I had two friends in medical school who were beasts in the gym. They spent 2 hours lifting each day, and both entered and even had podium finishes in bodybuilding competitions. Both were also set on entering orthopedic surgery (big surprise, right?), but their dedication to fitness was difficult to balance with the time and effort required to be a top student. In the end, neither was competitive enough for a field like ortho, and they matched into family medicine and ophthalmology, both of which are substantially less competitive. If you want to know more about which specialties are competitive, check out our analysis here.

 

5 | You’ll Never View Death and Suffering the Same Again

It’s a privilege caring for people in their darkest and most trying hours. A reality of that situation is dealing with death. It will be tough on you, and it will be tough on the families.

There’s a silver lining, though, in your experience dealing with death. Earlier this year in 2019, my grandmother passed. While I was sad, I had a unique perspective as a physician. From experiencing deaths in the hospital, to discussing these issues in my medical school small groups, to reading books like When Breath Becomes Air and Being Mortal, I had a more mature and realistic experience of life and death.

Too many patients die in scary hospital rooms under traumatic conditions in order to extend life at all costs, even at the cost of their quality of life. When my grandmother passed at the age of 89, she was in the comfort of her own home, surrounded by her family and loved ones. She passed peacefully in her sleep, and because she was DNR, there was no CPR, and no broken ribs, and much less suffering. She lived a good life, and she passed in the best way possible. Before becoming a doctor, it would not have been natural for me to have this perspective.

 

6 | You Still Won’t Know the Answer to a Lot of Common Questions

It’s impressive how much knowledge of the human body we have amassed in modern medicine. This ties in to the first point — it’s truly awe inspiring how much you’ll learn in medical school, and yet still realize you’ve only scratched the surface.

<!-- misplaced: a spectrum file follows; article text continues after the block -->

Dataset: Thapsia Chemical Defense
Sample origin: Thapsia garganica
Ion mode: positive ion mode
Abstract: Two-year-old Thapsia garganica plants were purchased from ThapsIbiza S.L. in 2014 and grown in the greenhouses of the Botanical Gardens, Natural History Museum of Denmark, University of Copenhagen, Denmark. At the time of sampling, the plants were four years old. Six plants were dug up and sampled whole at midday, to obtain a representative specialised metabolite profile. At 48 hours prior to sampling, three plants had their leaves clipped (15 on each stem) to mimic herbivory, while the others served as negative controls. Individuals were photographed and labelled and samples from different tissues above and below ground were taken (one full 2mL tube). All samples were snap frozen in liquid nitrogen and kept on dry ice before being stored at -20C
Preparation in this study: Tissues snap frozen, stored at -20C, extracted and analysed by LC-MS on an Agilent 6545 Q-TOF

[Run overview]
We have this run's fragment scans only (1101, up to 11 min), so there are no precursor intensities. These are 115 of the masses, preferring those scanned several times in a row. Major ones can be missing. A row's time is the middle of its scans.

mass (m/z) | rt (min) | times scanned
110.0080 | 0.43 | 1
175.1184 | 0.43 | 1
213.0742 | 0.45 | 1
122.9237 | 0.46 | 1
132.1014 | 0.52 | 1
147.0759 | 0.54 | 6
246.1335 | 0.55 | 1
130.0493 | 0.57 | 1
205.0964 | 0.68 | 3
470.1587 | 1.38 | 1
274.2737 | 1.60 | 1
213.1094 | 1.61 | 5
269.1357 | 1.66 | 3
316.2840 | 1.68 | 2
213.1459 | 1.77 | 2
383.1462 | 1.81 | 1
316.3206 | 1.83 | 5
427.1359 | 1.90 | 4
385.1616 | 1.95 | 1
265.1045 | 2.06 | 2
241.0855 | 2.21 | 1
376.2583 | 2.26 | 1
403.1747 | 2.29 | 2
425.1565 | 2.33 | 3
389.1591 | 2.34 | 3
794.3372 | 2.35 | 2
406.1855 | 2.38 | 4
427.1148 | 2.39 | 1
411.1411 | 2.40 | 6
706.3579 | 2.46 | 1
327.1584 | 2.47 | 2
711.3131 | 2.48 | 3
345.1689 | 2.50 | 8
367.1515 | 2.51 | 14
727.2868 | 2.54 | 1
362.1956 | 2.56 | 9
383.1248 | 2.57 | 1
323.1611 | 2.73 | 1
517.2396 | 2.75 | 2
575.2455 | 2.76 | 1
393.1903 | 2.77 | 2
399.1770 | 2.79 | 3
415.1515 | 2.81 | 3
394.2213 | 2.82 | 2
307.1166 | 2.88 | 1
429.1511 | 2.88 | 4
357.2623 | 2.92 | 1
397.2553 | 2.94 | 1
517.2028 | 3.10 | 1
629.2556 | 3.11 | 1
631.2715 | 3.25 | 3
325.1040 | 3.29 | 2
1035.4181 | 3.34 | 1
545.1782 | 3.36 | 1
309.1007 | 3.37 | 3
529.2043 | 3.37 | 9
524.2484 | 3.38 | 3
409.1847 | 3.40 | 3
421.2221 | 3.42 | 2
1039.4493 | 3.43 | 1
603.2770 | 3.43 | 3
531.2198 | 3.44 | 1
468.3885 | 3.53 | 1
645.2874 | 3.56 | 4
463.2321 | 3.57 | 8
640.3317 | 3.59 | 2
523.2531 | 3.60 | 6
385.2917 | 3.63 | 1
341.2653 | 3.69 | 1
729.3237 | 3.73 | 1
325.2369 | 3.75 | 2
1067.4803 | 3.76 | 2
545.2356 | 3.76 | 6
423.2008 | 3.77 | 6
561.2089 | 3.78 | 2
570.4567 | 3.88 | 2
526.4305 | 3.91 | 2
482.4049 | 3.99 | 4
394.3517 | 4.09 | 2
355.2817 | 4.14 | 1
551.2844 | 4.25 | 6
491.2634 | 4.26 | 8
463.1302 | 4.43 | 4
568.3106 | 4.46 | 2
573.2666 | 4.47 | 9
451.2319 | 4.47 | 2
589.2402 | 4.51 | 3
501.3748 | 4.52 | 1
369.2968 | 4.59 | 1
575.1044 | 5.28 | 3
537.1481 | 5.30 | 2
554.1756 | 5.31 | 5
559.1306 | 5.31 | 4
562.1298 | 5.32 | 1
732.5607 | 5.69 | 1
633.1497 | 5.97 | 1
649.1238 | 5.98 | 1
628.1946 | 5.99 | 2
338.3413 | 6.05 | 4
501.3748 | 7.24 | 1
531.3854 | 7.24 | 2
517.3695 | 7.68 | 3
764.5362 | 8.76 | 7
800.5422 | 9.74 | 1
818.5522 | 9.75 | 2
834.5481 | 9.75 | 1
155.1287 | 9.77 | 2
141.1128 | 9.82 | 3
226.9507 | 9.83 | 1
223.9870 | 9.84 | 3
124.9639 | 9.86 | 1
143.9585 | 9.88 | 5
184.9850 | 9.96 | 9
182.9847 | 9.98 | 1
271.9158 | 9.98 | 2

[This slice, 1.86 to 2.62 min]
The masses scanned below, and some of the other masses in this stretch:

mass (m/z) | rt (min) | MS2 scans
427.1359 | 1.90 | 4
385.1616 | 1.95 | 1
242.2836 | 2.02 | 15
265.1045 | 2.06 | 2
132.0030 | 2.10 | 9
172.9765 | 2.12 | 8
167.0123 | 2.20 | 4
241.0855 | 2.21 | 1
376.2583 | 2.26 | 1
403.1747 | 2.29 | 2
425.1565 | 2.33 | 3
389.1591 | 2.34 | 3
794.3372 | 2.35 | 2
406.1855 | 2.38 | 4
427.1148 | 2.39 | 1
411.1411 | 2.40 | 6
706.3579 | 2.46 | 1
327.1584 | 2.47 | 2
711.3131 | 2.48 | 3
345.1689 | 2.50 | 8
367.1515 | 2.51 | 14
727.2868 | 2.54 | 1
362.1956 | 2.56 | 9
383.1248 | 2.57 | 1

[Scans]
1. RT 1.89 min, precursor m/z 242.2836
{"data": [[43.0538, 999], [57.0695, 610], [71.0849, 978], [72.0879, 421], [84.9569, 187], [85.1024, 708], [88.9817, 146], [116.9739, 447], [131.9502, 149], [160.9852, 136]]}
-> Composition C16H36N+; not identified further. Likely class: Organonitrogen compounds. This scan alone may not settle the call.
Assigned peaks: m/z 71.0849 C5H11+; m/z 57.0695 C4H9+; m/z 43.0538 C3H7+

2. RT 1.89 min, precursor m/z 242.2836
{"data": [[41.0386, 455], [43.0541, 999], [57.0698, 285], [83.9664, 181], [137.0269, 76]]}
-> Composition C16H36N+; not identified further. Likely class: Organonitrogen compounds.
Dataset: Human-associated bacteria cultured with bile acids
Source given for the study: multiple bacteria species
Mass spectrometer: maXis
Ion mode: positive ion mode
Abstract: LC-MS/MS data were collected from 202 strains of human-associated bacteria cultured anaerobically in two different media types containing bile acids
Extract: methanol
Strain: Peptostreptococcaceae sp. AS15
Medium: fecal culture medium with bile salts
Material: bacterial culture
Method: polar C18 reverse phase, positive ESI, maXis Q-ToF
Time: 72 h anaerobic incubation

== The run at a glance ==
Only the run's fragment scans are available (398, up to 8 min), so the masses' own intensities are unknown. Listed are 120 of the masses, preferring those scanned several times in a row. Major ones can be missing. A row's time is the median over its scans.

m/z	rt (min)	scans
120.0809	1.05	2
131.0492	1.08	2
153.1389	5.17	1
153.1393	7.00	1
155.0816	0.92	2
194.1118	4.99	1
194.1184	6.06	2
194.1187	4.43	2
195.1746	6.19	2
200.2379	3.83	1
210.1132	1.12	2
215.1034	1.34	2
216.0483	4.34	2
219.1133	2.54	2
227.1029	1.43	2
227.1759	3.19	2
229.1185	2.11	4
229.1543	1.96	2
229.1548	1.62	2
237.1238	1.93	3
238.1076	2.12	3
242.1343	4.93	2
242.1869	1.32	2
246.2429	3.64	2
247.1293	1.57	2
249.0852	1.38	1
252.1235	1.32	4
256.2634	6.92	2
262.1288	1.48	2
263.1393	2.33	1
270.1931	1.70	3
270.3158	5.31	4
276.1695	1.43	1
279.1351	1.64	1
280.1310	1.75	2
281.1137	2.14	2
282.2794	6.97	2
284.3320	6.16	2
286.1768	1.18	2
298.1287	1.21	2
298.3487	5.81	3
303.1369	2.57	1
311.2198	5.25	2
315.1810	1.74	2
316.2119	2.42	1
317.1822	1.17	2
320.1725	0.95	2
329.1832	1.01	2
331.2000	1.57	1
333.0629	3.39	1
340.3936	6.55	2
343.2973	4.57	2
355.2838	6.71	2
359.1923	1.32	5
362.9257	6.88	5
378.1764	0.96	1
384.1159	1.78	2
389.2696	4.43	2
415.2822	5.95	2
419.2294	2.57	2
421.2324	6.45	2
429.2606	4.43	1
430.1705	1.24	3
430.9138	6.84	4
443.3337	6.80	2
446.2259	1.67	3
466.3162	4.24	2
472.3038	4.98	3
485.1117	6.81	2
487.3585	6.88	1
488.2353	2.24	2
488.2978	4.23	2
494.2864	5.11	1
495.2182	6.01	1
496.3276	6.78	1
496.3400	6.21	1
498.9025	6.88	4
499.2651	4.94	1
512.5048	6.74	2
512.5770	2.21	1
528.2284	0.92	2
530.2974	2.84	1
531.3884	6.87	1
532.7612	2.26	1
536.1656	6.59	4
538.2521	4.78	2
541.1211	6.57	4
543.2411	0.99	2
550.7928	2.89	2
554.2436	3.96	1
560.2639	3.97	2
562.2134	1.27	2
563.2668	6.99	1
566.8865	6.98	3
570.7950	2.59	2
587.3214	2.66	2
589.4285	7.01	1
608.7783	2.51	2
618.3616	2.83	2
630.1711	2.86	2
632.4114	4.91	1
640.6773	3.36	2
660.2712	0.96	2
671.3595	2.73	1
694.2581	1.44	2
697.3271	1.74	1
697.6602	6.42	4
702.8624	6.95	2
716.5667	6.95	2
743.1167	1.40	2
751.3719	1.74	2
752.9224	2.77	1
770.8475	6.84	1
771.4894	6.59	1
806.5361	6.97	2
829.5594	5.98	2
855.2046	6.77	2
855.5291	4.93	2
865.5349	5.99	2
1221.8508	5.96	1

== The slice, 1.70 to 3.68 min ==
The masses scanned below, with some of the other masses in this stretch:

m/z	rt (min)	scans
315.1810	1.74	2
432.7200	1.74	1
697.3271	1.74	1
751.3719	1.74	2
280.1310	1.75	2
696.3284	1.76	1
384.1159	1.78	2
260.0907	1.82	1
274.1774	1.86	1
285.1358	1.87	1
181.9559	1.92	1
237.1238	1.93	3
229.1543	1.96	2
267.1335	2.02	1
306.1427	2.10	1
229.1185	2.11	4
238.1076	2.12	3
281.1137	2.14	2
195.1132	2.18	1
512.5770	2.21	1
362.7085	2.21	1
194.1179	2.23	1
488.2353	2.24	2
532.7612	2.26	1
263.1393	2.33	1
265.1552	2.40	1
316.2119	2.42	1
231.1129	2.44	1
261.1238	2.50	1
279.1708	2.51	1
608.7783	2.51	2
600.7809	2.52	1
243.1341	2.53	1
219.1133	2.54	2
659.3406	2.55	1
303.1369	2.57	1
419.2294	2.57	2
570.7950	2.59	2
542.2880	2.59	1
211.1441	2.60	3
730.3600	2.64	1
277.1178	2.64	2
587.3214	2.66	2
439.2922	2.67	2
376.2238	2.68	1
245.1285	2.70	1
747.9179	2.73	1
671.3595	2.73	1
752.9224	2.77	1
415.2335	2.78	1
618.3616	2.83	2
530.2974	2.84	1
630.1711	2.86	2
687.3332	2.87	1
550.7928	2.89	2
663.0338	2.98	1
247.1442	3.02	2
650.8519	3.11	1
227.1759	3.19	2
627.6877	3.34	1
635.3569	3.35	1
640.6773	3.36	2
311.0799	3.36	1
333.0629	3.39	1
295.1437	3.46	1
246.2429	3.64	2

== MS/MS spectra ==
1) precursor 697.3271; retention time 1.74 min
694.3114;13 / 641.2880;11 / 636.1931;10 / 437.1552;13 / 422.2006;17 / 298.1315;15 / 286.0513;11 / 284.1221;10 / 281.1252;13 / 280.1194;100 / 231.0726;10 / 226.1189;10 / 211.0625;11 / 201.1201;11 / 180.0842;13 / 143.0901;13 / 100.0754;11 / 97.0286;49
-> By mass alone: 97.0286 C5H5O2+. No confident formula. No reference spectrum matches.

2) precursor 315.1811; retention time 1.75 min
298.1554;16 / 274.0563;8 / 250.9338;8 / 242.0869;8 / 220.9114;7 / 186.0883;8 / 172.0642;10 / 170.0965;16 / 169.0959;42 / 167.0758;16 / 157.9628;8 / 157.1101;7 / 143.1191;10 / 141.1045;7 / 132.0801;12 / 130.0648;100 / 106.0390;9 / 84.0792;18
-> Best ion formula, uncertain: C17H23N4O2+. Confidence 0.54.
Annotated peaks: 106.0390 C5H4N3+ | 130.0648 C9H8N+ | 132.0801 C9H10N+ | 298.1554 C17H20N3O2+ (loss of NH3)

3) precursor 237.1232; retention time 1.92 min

At the same time, it’s also amazing how much we don’t know. You’ll receive countless questions from non-medical people that you won’t know the answer to. Contrary to what the public thinks, doctors (and modern medicine) don’t know everything about the human body.

As you’ve seen on my personal channel, I have Crohn’s disease. Even for a question as simple as “what is the best diet for someone with my condition?” we don’t have an answer. I’ve been experimenting with different options, from plant based, to gluten free, to the specific carbohydrate diet, and many more.

Medicine contains much more gray area than black and white. You’ll note that true experts speak in the gray area and acknowledge the limitations of current medical research. Rather, it is the ignorant that speak in absolutes. Take diet for example. There are die hard fans of ketogenic diets, paleo diets, vegan or plant-based diets, and many more. A true expert on nutrition, and someone who has critically examined the literature, will tell you that there’s a great deal of conflicting data, and that the research in nutrition is plagued with problems that obscure the truth. But check out the YouTube comments and you’ll find countless emotionally charged keyboard warriors that claim to know better.

If you enjoyed this post, you should also read two additional blog posts. The first is the Perks of Becoming a Doctor, and the second is Do Not Go to Medical School (If This is You).

If you’re currently a pre-med or a medical student, Med School Insiders has the resources and services that will strengthen your application and maximize your odds of gaining acceptance to a medical school or residency program. We don’t believe in cookie cutter approaches, and that’s why we have over a 99% satisfaction rate. As you all know, I’m a huge proponent of optimizing systems to produce repeatable and desirable results. We’ve painstakingly optimized our own systems over several months of development, and our results speak for themselves. Check out our services to learn more.